Writing in the New York Times, Professor Barry McDonald argues that the Supreme Court is better off with just eight Justices, even if that means that the Justices are unable to decide some of the most important cases that come before them. To justify his proposal to leave the Supreme Court paralyzed, McDonald claims that, at the Founding, “the judicial branch was something of an afterthought,” and “judicial review, in the modern sense, did not exist.” McDonald’s argument is dead wrong.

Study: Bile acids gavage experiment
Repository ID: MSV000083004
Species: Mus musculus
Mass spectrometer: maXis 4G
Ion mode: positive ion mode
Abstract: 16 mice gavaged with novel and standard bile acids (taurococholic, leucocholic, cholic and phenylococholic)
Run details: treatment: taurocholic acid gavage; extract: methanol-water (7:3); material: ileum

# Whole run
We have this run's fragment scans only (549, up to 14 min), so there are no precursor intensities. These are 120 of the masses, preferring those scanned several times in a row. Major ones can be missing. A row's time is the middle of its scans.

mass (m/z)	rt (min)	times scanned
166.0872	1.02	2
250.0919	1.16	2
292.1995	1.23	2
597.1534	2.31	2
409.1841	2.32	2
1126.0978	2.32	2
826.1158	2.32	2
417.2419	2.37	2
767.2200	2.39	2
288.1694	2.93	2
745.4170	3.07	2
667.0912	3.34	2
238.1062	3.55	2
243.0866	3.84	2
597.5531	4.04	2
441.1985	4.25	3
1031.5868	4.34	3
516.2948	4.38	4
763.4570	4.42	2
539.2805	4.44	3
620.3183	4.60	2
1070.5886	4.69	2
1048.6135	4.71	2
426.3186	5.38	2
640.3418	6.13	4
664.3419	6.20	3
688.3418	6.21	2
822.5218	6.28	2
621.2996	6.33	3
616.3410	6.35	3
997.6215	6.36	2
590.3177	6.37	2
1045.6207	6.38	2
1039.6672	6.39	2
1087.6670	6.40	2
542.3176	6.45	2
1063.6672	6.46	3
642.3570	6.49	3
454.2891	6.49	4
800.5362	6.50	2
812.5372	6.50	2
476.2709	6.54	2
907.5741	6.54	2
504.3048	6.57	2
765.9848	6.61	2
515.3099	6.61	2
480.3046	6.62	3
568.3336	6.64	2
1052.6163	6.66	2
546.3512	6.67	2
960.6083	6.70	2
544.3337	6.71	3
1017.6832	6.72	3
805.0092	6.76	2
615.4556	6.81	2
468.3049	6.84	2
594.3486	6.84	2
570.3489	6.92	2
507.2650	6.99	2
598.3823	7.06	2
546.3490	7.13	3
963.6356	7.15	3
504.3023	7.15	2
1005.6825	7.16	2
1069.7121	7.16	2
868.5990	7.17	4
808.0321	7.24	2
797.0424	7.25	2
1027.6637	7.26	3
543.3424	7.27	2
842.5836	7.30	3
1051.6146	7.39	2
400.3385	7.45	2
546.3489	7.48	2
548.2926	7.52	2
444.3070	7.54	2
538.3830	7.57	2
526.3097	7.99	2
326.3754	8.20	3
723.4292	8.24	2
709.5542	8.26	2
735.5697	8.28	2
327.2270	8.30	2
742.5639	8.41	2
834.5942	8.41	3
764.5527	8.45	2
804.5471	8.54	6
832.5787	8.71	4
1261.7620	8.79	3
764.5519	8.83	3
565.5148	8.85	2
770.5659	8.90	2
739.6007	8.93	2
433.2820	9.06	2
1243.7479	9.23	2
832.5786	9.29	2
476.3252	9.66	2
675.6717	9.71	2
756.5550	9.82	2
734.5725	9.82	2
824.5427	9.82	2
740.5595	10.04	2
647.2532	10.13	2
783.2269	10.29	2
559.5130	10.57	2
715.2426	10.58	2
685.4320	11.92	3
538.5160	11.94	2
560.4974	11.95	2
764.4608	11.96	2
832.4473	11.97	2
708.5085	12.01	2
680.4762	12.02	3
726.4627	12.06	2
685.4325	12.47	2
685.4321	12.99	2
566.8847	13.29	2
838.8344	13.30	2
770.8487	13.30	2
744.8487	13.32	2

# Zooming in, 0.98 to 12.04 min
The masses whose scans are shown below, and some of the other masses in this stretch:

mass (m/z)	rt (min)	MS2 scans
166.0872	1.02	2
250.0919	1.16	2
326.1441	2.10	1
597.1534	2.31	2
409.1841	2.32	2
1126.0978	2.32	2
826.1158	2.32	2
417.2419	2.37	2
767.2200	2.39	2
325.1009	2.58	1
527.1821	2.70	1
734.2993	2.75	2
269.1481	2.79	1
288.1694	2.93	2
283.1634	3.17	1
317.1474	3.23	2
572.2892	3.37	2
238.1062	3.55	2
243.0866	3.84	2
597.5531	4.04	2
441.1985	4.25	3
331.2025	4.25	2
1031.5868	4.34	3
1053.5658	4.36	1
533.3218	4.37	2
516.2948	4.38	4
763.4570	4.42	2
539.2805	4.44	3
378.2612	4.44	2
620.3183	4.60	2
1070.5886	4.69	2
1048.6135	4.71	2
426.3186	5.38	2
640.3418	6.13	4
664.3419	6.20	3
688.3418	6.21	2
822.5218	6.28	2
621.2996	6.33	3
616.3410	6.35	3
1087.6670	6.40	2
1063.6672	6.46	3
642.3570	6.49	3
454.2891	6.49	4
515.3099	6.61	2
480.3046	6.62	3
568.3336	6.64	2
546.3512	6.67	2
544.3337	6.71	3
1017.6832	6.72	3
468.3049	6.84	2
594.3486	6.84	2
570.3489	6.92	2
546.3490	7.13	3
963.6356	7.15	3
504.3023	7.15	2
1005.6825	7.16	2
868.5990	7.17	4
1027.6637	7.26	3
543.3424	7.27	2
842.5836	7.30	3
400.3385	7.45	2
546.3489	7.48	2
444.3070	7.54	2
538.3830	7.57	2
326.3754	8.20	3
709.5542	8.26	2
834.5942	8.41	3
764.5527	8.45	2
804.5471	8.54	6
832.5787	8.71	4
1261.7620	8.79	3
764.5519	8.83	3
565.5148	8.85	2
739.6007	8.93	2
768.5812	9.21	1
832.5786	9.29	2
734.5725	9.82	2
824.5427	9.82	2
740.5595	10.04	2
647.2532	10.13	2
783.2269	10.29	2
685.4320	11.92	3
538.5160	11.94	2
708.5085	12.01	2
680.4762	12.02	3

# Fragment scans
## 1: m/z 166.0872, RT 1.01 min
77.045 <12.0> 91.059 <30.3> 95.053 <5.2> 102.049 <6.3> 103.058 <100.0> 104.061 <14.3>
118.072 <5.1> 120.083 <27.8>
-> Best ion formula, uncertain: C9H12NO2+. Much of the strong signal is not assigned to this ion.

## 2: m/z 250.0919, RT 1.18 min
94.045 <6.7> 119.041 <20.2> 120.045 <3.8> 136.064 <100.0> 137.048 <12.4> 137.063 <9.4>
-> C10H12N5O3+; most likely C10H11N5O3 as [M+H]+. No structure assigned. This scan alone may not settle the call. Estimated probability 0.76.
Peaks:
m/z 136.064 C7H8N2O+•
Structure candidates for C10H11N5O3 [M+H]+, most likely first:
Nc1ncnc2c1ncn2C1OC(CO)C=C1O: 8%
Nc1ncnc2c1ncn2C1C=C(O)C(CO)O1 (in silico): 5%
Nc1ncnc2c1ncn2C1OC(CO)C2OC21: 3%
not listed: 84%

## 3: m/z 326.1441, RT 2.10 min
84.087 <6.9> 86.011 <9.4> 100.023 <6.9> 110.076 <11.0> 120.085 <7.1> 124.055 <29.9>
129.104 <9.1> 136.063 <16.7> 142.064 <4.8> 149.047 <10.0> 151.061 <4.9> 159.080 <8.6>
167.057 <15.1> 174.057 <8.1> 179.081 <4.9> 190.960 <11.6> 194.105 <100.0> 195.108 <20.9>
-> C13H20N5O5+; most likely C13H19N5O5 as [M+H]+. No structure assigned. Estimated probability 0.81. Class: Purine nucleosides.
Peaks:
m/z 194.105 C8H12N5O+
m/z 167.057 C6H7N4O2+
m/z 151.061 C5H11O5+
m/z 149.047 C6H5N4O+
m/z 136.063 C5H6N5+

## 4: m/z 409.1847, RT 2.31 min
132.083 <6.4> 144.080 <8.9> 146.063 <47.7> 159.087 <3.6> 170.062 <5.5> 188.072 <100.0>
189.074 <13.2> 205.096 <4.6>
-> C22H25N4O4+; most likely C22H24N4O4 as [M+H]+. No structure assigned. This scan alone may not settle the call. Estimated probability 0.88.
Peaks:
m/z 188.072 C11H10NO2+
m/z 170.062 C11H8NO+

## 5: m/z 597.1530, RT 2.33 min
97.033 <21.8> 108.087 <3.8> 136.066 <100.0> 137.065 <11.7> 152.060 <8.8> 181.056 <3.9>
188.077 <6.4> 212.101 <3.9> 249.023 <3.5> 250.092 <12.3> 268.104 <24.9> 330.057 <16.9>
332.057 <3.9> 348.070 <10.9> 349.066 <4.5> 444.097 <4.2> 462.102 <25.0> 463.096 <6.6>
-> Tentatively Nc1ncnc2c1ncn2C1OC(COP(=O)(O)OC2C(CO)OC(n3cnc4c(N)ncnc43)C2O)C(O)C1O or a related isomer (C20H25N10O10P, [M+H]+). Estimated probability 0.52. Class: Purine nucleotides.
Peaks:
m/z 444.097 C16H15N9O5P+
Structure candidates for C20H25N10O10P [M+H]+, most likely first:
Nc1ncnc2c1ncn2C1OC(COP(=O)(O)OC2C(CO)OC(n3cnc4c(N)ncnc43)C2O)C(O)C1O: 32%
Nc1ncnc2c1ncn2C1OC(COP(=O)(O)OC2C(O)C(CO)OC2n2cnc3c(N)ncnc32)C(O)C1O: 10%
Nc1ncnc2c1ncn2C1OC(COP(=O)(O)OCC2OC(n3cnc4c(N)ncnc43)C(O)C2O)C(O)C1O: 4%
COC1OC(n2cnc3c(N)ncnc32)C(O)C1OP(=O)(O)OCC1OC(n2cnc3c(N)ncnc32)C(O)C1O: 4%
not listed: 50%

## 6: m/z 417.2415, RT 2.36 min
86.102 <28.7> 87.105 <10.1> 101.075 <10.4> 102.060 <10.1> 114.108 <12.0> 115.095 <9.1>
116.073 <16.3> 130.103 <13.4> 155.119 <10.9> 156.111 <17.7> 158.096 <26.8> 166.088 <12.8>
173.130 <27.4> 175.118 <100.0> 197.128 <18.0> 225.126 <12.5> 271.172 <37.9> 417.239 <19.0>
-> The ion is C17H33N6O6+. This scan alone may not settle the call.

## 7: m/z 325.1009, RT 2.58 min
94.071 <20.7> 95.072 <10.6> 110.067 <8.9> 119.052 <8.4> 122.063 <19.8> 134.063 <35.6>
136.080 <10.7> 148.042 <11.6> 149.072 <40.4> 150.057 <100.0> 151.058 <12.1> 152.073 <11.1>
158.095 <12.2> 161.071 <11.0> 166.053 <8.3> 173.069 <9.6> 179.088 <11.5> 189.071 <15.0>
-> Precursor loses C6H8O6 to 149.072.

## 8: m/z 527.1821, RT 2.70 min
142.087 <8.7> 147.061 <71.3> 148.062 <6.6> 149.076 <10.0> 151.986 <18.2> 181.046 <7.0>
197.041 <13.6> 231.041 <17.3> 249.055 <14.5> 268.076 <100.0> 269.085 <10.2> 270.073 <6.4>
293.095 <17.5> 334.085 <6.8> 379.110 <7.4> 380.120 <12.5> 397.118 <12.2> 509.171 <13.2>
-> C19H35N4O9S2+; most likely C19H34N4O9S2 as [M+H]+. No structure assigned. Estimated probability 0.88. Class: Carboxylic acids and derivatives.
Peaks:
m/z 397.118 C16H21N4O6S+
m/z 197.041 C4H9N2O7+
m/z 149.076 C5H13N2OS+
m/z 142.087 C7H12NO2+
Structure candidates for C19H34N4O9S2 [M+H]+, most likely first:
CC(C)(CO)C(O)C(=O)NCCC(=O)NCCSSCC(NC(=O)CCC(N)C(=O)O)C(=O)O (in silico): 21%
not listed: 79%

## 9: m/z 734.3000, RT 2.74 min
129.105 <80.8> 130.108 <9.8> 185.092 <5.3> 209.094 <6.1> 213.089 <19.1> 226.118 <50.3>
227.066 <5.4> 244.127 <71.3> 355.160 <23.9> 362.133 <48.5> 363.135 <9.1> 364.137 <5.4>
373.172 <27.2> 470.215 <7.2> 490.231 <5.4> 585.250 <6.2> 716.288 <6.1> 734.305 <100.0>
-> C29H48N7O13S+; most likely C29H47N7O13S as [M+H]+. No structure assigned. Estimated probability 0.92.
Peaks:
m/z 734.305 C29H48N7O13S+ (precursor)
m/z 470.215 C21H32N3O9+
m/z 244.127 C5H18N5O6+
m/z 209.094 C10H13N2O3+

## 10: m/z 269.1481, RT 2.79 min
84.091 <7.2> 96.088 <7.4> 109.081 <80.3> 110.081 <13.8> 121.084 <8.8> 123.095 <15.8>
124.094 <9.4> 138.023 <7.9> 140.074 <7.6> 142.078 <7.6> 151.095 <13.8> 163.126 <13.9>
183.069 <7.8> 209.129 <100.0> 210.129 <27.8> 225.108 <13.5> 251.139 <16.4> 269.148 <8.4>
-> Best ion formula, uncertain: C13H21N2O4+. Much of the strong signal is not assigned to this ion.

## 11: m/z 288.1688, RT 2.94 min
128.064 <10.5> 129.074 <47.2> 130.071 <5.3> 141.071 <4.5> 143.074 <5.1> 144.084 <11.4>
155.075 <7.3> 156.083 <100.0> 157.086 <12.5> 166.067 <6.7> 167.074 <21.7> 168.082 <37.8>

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There is no right protected by more provisions of the Constitution than the right to vote. Nonetheless, as Americans prepare to go the polls to elect a new President, the right to vote is under sustained attack. Fifteen states, including battleground states like North Carolina and Wisconsin, have new or tougher voter identification laws in place for the first time this election.